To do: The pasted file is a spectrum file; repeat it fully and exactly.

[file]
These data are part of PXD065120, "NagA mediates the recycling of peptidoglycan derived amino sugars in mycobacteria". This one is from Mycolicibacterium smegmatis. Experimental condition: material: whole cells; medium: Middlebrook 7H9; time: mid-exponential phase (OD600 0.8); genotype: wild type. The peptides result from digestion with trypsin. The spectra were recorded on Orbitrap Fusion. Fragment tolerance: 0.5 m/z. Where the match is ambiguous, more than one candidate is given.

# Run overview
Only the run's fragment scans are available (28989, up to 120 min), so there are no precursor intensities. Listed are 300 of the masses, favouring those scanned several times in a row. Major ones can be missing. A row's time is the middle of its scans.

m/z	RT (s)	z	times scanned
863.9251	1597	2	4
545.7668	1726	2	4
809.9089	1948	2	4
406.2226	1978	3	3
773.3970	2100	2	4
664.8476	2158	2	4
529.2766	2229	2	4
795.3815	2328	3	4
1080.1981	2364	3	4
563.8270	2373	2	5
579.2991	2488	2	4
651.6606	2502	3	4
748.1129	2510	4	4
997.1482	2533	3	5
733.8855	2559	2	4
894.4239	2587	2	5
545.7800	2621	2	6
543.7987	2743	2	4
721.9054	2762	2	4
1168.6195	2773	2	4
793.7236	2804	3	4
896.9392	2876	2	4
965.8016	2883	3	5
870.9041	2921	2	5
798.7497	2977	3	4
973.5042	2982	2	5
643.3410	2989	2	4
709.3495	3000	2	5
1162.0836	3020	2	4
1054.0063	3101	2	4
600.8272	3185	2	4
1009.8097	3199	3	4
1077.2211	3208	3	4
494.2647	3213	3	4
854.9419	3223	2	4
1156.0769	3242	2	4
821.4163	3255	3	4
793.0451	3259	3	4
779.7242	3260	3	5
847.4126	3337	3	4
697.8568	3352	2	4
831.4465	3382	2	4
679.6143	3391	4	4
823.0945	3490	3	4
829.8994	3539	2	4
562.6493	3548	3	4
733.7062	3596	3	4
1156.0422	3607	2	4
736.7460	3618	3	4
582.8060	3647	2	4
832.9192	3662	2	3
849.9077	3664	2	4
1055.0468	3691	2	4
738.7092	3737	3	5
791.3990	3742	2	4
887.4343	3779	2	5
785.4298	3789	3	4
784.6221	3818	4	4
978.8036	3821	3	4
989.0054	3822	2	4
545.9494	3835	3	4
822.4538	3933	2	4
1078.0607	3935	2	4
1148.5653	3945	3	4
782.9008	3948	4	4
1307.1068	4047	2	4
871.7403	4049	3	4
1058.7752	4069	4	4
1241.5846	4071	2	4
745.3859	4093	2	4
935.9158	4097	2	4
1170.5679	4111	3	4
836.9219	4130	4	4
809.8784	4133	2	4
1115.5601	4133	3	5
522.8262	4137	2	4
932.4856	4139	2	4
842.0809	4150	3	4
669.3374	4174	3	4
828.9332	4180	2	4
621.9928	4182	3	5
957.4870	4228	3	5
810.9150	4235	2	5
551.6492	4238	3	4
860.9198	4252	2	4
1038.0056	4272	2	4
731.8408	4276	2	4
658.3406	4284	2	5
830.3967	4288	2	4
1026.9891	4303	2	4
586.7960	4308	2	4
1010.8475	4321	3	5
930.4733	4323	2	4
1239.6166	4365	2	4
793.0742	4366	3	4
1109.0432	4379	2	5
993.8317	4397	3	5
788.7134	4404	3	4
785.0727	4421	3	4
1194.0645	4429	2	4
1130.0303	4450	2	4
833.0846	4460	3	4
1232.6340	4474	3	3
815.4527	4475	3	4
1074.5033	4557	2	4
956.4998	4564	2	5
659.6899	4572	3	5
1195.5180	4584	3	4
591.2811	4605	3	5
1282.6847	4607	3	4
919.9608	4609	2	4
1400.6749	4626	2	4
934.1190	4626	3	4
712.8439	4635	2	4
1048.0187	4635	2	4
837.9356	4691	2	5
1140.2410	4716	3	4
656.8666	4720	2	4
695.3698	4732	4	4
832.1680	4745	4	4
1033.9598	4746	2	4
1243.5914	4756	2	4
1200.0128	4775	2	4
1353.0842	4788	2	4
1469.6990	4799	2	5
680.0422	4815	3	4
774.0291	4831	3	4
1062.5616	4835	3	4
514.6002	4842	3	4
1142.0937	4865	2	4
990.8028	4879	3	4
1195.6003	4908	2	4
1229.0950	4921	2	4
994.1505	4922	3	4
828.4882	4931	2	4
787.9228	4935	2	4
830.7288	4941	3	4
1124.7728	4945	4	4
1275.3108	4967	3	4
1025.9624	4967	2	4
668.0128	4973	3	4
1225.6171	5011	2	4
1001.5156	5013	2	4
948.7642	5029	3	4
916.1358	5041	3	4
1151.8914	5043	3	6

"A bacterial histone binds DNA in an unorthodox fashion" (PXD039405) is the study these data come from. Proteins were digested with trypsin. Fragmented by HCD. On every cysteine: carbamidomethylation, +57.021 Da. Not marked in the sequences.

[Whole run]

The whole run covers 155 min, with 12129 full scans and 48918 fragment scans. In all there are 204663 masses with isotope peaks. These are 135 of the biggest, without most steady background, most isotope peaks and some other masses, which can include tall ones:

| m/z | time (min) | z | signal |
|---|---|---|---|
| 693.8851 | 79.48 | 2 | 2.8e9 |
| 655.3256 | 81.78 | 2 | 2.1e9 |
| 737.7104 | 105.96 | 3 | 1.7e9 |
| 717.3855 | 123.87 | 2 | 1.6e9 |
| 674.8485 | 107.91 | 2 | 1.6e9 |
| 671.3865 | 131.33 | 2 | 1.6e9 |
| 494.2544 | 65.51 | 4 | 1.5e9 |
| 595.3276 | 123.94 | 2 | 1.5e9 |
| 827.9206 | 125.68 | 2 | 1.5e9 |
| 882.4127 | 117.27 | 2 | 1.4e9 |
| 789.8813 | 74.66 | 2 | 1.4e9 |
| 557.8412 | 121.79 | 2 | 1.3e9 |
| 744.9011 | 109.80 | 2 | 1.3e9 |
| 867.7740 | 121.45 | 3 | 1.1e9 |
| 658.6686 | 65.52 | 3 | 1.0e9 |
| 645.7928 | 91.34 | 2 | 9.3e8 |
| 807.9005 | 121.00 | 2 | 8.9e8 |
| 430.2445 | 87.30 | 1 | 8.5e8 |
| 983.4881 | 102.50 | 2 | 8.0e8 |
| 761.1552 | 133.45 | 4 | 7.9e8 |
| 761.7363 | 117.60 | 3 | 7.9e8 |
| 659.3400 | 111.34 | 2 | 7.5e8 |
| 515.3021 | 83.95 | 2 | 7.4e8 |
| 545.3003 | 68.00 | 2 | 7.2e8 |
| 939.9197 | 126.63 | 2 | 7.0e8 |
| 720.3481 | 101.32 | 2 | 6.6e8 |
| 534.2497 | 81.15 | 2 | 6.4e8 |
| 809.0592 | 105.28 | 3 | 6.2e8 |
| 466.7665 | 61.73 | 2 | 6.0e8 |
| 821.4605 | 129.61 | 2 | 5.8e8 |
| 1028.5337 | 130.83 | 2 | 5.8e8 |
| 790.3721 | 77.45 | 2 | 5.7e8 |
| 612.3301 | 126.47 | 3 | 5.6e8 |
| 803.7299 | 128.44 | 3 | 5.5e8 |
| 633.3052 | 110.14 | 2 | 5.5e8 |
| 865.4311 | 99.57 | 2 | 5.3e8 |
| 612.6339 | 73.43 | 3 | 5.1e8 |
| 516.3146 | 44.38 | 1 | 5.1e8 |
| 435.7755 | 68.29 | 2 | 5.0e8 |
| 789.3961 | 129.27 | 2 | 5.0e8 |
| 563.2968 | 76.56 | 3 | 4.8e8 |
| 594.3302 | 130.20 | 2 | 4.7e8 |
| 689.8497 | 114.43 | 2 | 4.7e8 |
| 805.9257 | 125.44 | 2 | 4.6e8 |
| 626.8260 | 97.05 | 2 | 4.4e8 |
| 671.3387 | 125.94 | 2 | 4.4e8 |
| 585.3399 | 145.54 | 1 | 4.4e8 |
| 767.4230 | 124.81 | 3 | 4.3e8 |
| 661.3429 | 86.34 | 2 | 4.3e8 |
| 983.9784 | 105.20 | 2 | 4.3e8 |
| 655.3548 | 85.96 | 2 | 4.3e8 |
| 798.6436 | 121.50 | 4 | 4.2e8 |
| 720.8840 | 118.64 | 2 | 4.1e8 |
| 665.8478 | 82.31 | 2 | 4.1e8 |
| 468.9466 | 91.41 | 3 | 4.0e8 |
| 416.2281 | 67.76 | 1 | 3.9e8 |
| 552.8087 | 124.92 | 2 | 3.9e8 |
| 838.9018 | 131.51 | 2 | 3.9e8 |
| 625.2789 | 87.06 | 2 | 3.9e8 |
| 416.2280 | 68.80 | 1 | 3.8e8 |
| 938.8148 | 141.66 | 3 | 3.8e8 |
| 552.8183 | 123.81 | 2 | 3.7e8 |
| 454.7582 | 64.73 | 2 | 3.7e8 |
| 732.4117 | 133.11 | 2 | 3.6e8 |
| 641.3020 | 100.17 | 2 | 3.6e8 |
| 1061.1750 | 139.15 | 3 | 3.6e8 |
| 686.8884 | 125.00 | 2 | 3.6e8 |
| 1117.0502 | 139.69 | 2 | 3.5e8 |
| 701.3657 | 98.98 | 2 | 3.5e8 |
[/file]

These data are part of PXD065120, "NagA mediates the recycling of peptidoglycan derived amino sugars in mycobacteria". This one is from Mycolicibacterium smegmatis. Experimental condition: material: whole cells; medium: Middlebrook 7H9; time: mid-exponential phase (OD600 0.8); genotype: wild type. The peptides result from digestion with trypsin. The spectra were recorded on Orbitrap Fusion. Fragment tolerance: 0.5 m/z. Where the match is ambiguous, more than one candidate is given.

# Run overview
Only the run's fragment scans are available (28989, up to 120 min), so there are no precursor intensities. Listed are 300 of the masses, favouring those scanned several times in a row. Major ones can be missing. A row's time is the middle of its scans.

m/z	RT (s)	z	times scanned
863.9251	1597	2	4
545.7668	1726	2	4
809.9089	1948	2	4
406.2226	1978	3	3
773.3970	2100	2	4
664.8476	2158	2	4
529.2766	2229	2	4
795.3815	2328	3	4
1080.1981	2364	3	4
563.8270	2373	2	5
579.2991	2488	2	4
651.6606	2502	3	4
748.1129	2510	4	4
997.1482	2533	3	5
733.8855	2559	2	4
894.4239	2587	2	5
545.7800	2621	2	6
543.7987	2743	2	4
721.9054	2762	2	4
1168.6195	2773	2	4
793.7236	2804	3	4
896.9392	2876	2	4
965.8016	2883	3	5
870.9041	2921	2	5
798.7497	2977	3	4
973.5042	2982	2	5
643.3410	2989	2	4
709.3495	3000	2	5
1162.0836	3020	2	4
1054.0063	3101	2	4
600.8272	3185	2	4
1009.8097	3199	3	4
1077.2211	3208	3	4
494.2647	3213	3	4
854.9419	3223	2	4
1156.0769	3242	2	4
821.4163	3255	3	4
793.0451	3259	3	4
779.7242	3260	3	5
847.4126	3337	3	4
697.8568	3352	2	4
831.4465	3382	2	4
679.6143	3391	4	4
823.0945	3490	3	4
829.8994	3539	2	4
562.6493	3548	3	4
733.7062	3596	3	4
1156.0422	3607	2	4
736.7460	3618	3	4
582.8060	3647	2	4
832.9192	3662	2	3
849.9077	3664	2	4
1055.0468	3691	2	4
738.7092	3737	3	5
791.3990	3742	2	4
887.4343	3779	2	5
785.4298	3789	3	4
784.6221	3818	4	4
978.8036	3821	3	4
989.0054	3822	2	4
545.9494	3835	3	4
822.4538	3933	2	4
1078.0607	3935	2	4
1148.5653	3945	3	4
782.9008	3948	4	4
1307.1068	4047	2	4
871.7403	4049	3	4
1058.7752	4069	4	4
1241.5846	4071	2	4
745.3859	4093	2	4
935.9158	4097	2	4
1170.5679	4111	3	4
836.9219	4130	4	4
809.8784	4133	2	4
1115.5601	4133	3	5
522.8262	4137	2	4
932.4856	4139	2	4
842.0809	4150	3	4
669.3374	4174	3	4
828.9332	4180	2	4
621.9928	4182	3	5
957.4870	4228	3	5
810.9150	4235	2	5
551.6492	4238	3	4
860.9198	4252	2	4
1038.0056	4272	2	4
731.8408	4276	2	4
658.3406	4284	2	5
830.3967	4288	2	4
1026.9891	4303	2	4
586.7960	4308	2	4
1010.8475	4321	3	5
930.4733	4323	2	4
1239.6166	4365	2	4
793.0742	4366	3	4
1109.0432	4379	2	5
993.8317	4397	3	5
788.7134	4404	3	4
785.0727	4421	3	4
1194.0645	4429	2	4
1130.0303	4450	2	4
833.0846	4460	3	4
1232.6340	4474	3	3
815.4527	4475	3	4
1074.5033	4557	2	4
956.4998	4564	2	5
659.6899	4572	3	5
1195.5180	4584	3	4
591.2811	4605	3	5
1282.6847	4607	3	4
919.9608	4609	2	4
1400.6749	4626	2	4
934.1190	4626	3	4
712.8439	4635	2	4
1048.0187	4635	2	4
837.9356	4691	2	5
1140.2410	4716	3	4
656.8666	4720	2	4
695.3698	4732	4	4
832.1680	4745	4	4
1033.9598	4746	2	4
1243.5914	4756	2	4
1200.0128	4775	2	4
1353.0842	4788	2	4
1469.6990	4799	2	5
680.0422	4815	3	4
774.0291	4831	3	4
1062.5616	4835	3	4
514.6002	4842	3	4
1142.0937	4865	2	4
990.8028	4879	3	4
1195.6003	4908	2	4
1229.0950	4921	2	4
994.1505	4922	3	4
828.4882	4931	2	4
787.9228	4935	2	4
830.7288	4941	3	4
1124.7728	4945	4	4
1275.3108	4967	3	4
1025.9624	4967	2	4
668.0128	4973	3	4
1225.6171	5011	2	4
1001.5156	5013	2	4
948.7642	5029	3	4
916.1358	5041	3	4
1151.8914	5043	3	6

"A bacterial histone binds DNA in an unorthodox fashion" (PXD039405) is the study these data come from. Proteins were digested with trypsin. Fragmented by HCD. On every cysteine: carbamidomethylation, +57.021 Da. Not marked in the sequences.

[Whole run]

The whole run covers 155 min, with 12129 full scans and 48918 fragment scans. In all there are 204663 masses with isotope peaks. These are 135 of the biggest, without most steady background, most isotope peaks and some other masses, which can include tall ones:

| m/z | time (min) | z | signal |
|---|---|---|---|
| 693.8851 | 79.48 | 2 | 2.8e9 |
| 655.3256 | 81.78 | 2 | 2.1e9 |
| 737.7104 | 105.96 | 3 | 1.7e9 |
| 717.3855 | 123.87 | 2 | 1.6e9 |
| 674.8485 | 107.91 | 2 | 1.6e9 |
| 671.3865 | 131.33 | 2 | 1.6e9 |
| 494.2544 | 65.51 | 4 | 1.5e9 |
| 595.3276 | 123.94 | 2 | 1.5e9 |
| 827.9206 | 125.68 | 2 | 1.5e9 |
| 882.4127 | 117.27 | 2 | 1.4e9 |
| 789.8813 | 74.66 | 2 | 1.4e9 |
| 557.8412 | 121.79 | 2 | 1.3e9 |
| 744.9011 | 109.80 | 2 | 1.3e9 |
| 867.7740 | 121.45 | 3 | 1.1e9 |
| 658.6686 | 65.52 | 3 | 1.0e9 |
| 645.7928 | 91.34 | 2 | 9.3e8 |
| 807.9005 | 121.00 | 2 | 8.9e8 |
| 430.2445 | 87.30 | 1 | 8.5e8 |
| 983.4881 | 102.50 | 2 | 8.0e8 |
| 761.1552 | 133.45 | 4 | 7.9e8 |
| 761.7363 | 117.60 | 3 | 7.9e8 |
| 659.3400 | 111.34 | 2 | 7.5e8 |
| 515.3021 | 83.95 | 2 | 7.4e8 |
| 545.3003 | 68.00 | 2 | 7.2e8 |
| 939.9197 | 126.63 | 2 | 7.0e8 |
| 720.3481 | 101.32 | 2 | 6.6e8 |
| 534.2497 | 81.15 | 2 | 6.4e8 |
| 809.0592 | 105.28 | 3 | 6.2e8 |
| 466.7665 | 61.73 | 2 | 6.0e8 |
| 821.4605 | 129.61 | 2 | 5.8e8 |
| 1028.5337 | 130.83 | 2 | 5.8e8 |
| 790.3721 | 77.45 | 2 | 5.7e8 |
| 612.3301 | 126.47 | 3 | 5.6e8 |
| 803.7299 | 128.44 | 3 | 5.5e8 |
| 633.3052 | 110.14 | 2 | 5.5e8 |
| 865.4311 | 99.57 | 2 | 5.3e8 |
| 612.6339 | 73.43 | 3 | 5.1e8 |
| 516.3146 | 44.38 | 1 | 5.1e8 |
| 435.7755 | 68.29 | 2 | 5.0e8 |
| 789.3961 | 129.27 | 2 | 5.0e8 |
| 563.2968 | 76.56 | 3 | 4.8e8 |
| 594.3302 | 130.20 | 2 | 4.7e8 |
| 689.8497 | 114.43 | 2 | 4.7e8 |
| 805.9257 | 125.44 | 2 | 4.6e8 |
| 626.8260 | 97.05 | 2 | 4.4e8 |
| 671.3387 | 125.94 | 2 | 4.4e8 |
| 585.3399 | 145.54 | 1 | 4.4e8 |
| 767.4230 | 124.81 | 3 | 4.3e8 |
| 661.3429 | 86.34 | 2 | 4.3e8 |
| 983.9784 | 105.20 | 2 | 4.3e8 |
| 655.3548 | 85.96 | 2 | 4.3e8 |
| 798.6436 | 121.50 | 4 | 4.2e8 |
| 720.8840 | 118.64 | 2 | 4.1e8 |
| 665.8478 | 82.31 | 2 | 4.1e8 |
| 468.9466 | 91.41 | 3 | 4.0e8 |
| 416.2281 | 67.76 | 1 | 3.9e8 |
| 552.8087 | 124.92 | 2 | 3.9e8 |
| 838.9018 | 131.51 | 2 | 3.9e8 |
| 625.2789 | 87.06 | 2 | 3.9e8 |
| 416.2280 | 68.80 | 1 | 3.8e8 |
| 938.8148 | 141.66 | 3 | 3.8e8 |
| 552.8183 | 123.81 | 2 | 3.7e8 |
| 454.7582 | 64.73 | 2 | 3.7e8 |
| 732.4117 | 133.11 | 2 | 3.6e8 |
| 641.3020 | 100.17 | 2 | 3.6e8 |
| 1061.1750 | 139.15 | 3 | 3.6e8 |
| 686.8884 | 125.00 | 2 | 3.6e8 |
| 1117.0502 | 139.69 | 2 | 3.5e8 |
| 701.3657 | 98.98 | 2 | 3.5e8 |